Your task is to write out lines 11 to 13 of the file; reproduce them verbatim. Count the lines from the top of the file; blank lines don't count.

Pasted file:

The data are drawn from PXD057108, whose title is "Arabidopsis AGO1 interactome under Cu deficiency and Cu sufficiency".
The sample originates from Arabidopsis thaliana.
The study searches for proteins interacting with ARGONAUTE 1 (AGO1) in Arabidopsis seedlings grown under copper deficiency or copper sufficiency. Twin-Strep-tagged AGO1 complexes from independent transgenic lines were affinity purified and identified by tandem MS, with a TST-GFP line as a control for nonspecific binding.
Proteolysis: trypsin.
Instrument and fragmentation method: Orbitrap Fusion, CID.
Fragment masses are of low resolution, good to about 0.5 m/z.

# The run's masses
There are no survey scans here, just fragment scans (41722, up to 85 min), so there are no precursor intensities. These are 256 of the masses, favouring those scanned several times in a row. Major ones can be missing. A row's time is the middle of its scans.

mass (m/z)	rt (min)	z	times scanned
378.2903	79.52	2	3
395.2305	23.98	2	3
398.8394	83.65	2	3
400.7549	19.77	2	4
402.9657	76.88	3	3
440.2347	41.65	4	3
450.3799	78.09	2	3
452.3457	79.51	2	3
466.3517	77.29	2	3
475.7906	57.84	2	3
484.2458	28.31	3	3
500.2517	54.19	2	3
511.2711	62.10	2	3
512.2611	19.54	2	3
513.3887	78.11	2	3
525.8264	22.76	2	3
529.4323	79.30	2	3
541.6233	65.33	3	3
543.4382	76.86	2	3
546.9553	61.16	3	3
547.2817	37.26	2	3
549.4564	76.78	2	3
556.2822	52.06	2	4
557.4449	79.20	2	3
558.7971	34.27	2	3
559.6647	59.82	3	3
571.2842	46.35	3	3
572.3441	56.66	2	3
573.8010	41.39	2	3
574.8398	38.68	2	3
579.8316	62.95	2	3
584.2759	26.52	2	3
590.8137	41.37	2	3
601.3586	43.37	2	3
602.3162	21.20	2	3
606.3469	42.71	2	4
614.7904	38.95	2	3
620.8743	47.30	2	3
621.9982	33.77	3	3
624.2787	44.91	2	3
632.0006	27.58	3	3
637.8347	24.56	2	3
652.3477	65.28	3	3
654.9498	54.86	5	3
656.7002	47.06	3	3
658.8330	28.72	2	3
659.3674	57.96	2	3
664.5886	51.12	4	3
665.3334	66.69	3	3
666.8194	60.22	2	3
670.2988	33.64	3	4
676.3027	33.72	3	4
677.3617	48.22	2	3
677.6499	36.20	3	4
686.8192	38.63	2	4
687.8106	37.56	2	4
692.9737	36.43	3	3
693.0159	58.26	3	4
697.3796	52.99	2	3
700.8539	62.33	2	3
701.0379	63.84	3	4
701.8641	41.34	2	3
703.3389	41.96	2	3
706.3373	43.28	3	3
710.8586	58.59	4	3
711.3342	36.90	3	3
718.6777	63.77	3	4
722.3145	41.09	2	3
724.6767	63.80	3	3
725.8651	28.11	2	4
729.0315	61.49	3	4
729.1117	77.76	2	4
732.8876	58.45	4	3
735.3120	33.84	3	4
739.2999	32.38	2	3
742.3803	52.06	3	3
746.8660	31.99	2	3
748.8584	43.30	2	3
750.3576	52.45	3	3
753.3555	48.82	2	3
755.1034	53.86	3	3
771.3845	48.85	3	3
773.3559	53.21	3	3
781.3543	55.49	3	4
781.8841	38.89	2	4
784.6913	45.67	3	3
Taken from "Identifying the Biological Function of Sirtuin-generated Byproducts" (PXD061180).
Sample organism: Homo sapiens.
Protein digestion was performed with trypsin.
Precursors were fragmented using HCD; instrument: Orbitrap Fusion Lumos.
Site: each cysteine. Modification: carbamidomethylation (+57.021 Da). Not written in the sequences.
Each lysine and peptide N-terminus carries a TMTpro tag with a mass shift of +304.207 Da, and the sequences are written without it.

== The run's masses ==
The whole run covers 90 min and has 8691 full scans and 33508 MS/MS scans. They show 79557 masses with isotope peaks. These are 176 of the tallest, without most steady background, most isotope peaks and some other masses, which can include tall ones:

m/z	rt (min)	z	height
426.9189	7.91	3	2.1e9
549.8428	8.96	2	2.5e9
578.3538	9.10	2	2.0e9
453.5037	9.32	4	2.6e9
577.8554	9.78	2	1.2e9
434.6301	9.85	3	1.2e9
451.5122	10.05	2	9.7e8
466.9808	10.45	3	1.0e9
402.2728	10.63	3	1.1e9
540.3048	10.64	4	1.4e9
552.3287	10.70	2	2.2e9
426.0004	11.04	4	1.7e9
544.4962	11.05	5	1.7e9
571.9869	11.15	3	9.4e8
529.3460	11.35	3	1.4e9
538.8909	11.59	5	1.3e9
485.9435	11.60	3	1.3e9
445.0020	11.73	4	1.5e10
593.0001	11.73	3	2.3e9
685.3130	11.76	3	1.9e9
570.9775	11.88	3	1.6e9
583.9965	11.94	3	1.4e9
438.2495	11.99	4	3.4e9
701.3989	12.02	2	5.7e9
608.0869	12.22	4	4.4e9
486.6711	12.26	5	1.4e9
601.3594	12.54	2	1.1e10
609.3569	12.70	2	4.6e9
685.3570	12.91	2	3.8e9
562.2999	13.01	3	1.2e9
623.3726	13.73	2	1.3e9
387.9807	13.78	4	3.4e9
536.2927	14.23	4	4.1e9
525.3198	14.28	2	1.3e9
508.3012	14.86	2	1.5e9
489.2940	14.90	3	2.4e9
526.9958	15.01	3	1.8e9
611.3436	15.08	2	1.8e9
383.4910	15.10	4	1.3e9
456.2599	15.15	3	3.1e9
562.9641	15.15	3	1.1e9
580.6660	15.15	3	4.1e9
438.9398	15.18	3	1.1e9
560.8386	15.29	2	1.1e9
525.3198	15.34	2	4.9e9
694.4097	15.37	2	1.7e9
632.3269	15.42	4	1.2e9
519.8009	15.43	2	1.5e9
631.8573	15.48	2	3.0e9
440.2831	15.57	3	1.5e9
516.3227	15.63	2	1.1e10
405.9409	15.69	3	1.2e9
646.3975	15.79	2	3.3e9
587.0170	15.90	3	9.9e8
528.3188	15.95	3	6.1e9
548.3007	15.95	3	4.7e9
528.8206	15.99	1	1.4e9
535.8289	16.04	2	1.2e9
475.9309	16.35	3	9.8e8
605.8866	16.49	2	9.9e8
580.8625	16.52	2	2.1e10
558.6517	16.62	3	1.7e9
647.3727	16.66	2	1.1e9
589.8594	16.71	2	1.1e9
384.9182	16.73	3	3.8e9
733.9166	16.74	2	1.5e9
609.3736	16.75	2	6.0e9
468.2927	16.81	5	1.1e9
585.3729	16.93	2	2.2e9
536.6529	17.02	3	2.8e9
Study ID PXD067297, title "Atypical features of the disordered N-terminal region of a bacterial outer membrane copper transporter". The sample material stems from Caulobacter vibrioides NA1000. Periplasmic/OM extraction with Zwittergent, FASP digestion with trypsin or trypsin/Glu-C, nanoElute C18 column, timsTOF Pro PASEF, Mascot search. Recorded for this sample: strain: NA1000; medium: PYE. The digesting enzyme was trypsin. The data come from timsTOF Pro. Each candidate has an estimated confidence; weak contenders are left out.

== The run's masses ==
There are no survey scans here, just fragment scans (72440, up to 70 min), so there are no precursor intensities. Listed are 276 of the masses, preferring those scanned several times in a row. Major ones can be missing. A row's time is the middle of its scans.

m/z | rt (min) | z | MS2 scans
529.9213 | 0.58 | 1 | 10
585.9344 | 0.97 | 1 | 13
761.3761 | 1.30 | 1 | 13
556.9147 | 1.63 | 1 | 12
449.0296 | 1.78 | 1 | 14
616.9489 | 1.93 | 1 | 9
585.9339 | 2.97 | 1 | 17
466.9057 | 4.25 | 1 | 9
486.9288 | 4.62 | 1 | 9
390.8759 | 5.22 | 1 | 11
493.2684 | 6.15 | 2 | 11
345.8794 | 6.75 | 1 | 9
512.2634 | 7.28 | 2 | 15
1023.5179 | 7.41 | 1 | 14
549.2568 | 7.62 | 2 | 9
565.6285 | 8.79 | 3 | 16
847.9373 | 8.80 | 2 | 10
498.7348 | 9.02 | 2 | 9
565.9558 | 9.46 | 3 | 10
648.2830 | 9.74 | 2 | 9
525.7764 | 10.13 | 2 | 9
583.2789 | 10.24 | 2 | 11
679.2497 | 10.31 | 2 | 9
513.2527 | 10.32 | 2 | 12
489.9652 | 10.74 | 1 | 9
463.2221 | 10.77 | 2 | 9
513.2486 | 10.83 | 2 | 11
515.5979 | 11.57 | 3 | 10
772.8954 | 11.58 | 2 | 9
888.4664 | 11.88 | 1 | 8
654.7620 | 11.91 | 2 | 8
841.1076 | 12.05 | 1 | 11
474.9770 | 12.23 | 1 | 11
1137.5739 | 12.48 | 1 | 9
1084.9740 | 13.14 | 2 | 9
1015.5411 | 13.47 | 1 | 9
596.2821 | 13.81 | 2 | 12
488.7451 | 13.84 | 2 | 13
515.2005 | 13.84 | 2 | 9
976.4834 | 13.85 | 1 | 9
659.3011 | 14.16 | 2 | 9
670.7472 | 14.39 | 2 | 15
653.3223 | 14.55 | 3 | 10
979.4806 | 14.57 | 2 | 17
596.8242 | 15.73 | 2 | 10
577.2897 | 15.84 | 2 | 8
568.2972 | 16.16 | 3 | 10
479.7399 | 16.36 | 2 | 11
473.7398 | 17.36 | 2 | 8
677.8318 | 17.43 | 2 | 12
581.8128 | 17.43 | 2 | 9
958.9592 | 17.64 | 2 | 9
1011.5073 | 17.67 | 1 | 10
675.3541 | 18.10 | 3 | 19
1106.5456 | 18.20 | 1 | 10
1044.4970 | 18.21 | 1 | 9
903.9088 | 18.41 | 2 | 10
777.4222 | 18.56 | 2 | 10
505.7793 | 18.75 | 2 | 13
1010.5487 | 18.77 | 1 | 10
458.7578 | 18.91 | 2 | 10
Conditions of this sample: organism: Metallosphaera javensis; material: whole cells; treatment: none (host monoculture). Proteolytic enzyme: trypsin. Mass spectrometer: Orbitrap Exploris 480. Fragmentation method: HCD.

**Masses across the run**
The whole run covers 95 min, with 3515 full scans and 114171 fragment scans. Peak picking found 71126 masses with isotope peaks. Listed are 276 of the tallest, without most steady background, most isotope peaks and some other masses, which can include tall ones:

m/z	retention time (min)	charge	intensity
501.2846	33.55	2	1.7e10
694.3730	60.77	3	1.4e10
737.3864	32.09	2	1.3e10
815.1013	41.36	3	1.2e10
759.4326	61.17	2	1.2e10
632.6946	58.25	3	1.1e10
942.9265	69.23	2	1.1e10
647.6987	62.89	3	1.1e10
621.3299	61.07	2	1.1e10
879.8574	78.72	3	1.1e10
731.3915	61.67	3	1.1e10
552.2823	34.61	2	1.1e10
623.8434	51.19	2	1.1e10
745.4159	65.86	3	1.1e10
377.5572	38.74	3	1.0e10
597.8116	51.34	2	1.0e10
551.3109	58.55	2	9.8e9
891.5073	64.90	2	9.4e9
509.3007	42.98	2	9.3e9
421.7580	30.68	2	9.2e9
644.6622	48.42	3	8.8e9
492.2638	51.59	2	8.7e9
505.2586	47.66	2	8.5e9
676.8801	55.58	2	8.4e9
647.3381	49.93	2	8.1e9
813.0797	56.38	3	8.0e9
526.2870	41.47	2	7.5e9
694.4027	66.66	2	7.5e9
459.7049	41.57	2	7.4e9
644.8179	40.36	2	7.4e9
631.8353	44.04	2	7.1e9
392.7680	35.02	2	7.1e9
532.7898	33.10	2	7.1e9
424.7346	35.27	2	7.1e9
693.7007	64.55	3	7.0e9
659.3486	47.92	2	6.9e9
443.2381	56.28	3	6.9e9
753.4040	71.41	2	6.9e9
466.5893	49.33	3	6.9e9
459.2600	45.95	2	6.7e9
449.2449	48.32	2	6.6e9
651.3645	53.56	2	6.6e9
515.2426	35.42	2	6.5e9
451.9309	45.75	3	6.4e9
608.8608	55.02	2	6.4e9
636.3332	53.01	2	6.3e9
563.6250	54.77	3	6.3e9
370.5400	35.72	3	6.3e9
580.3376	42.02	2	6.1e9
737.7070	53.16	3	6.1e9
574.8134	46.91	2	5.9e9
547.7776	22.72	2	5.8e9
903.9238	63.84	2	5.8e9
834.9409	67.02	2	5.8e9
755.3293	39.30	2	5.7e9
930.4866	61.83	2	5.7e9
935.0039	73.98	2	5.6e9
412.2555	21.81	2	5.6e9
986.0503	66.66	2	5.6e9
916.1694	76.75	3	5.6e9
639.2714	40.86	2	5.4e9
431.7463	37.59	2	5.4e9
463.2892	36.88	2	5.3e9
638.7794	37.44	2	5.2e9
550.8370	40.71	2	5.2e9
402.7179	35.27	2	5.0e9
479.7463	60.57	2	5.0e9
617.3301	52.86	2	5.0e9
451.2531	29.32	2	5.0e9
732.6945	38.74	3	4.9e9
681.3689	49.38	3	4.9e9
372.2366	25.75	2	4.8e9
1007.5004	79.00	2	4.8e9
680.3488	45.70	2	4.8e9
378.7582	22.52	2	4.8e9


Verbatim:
395.2305	23.98	2	3
398.8394	83.65	2	3
400.7549	19.77	2	4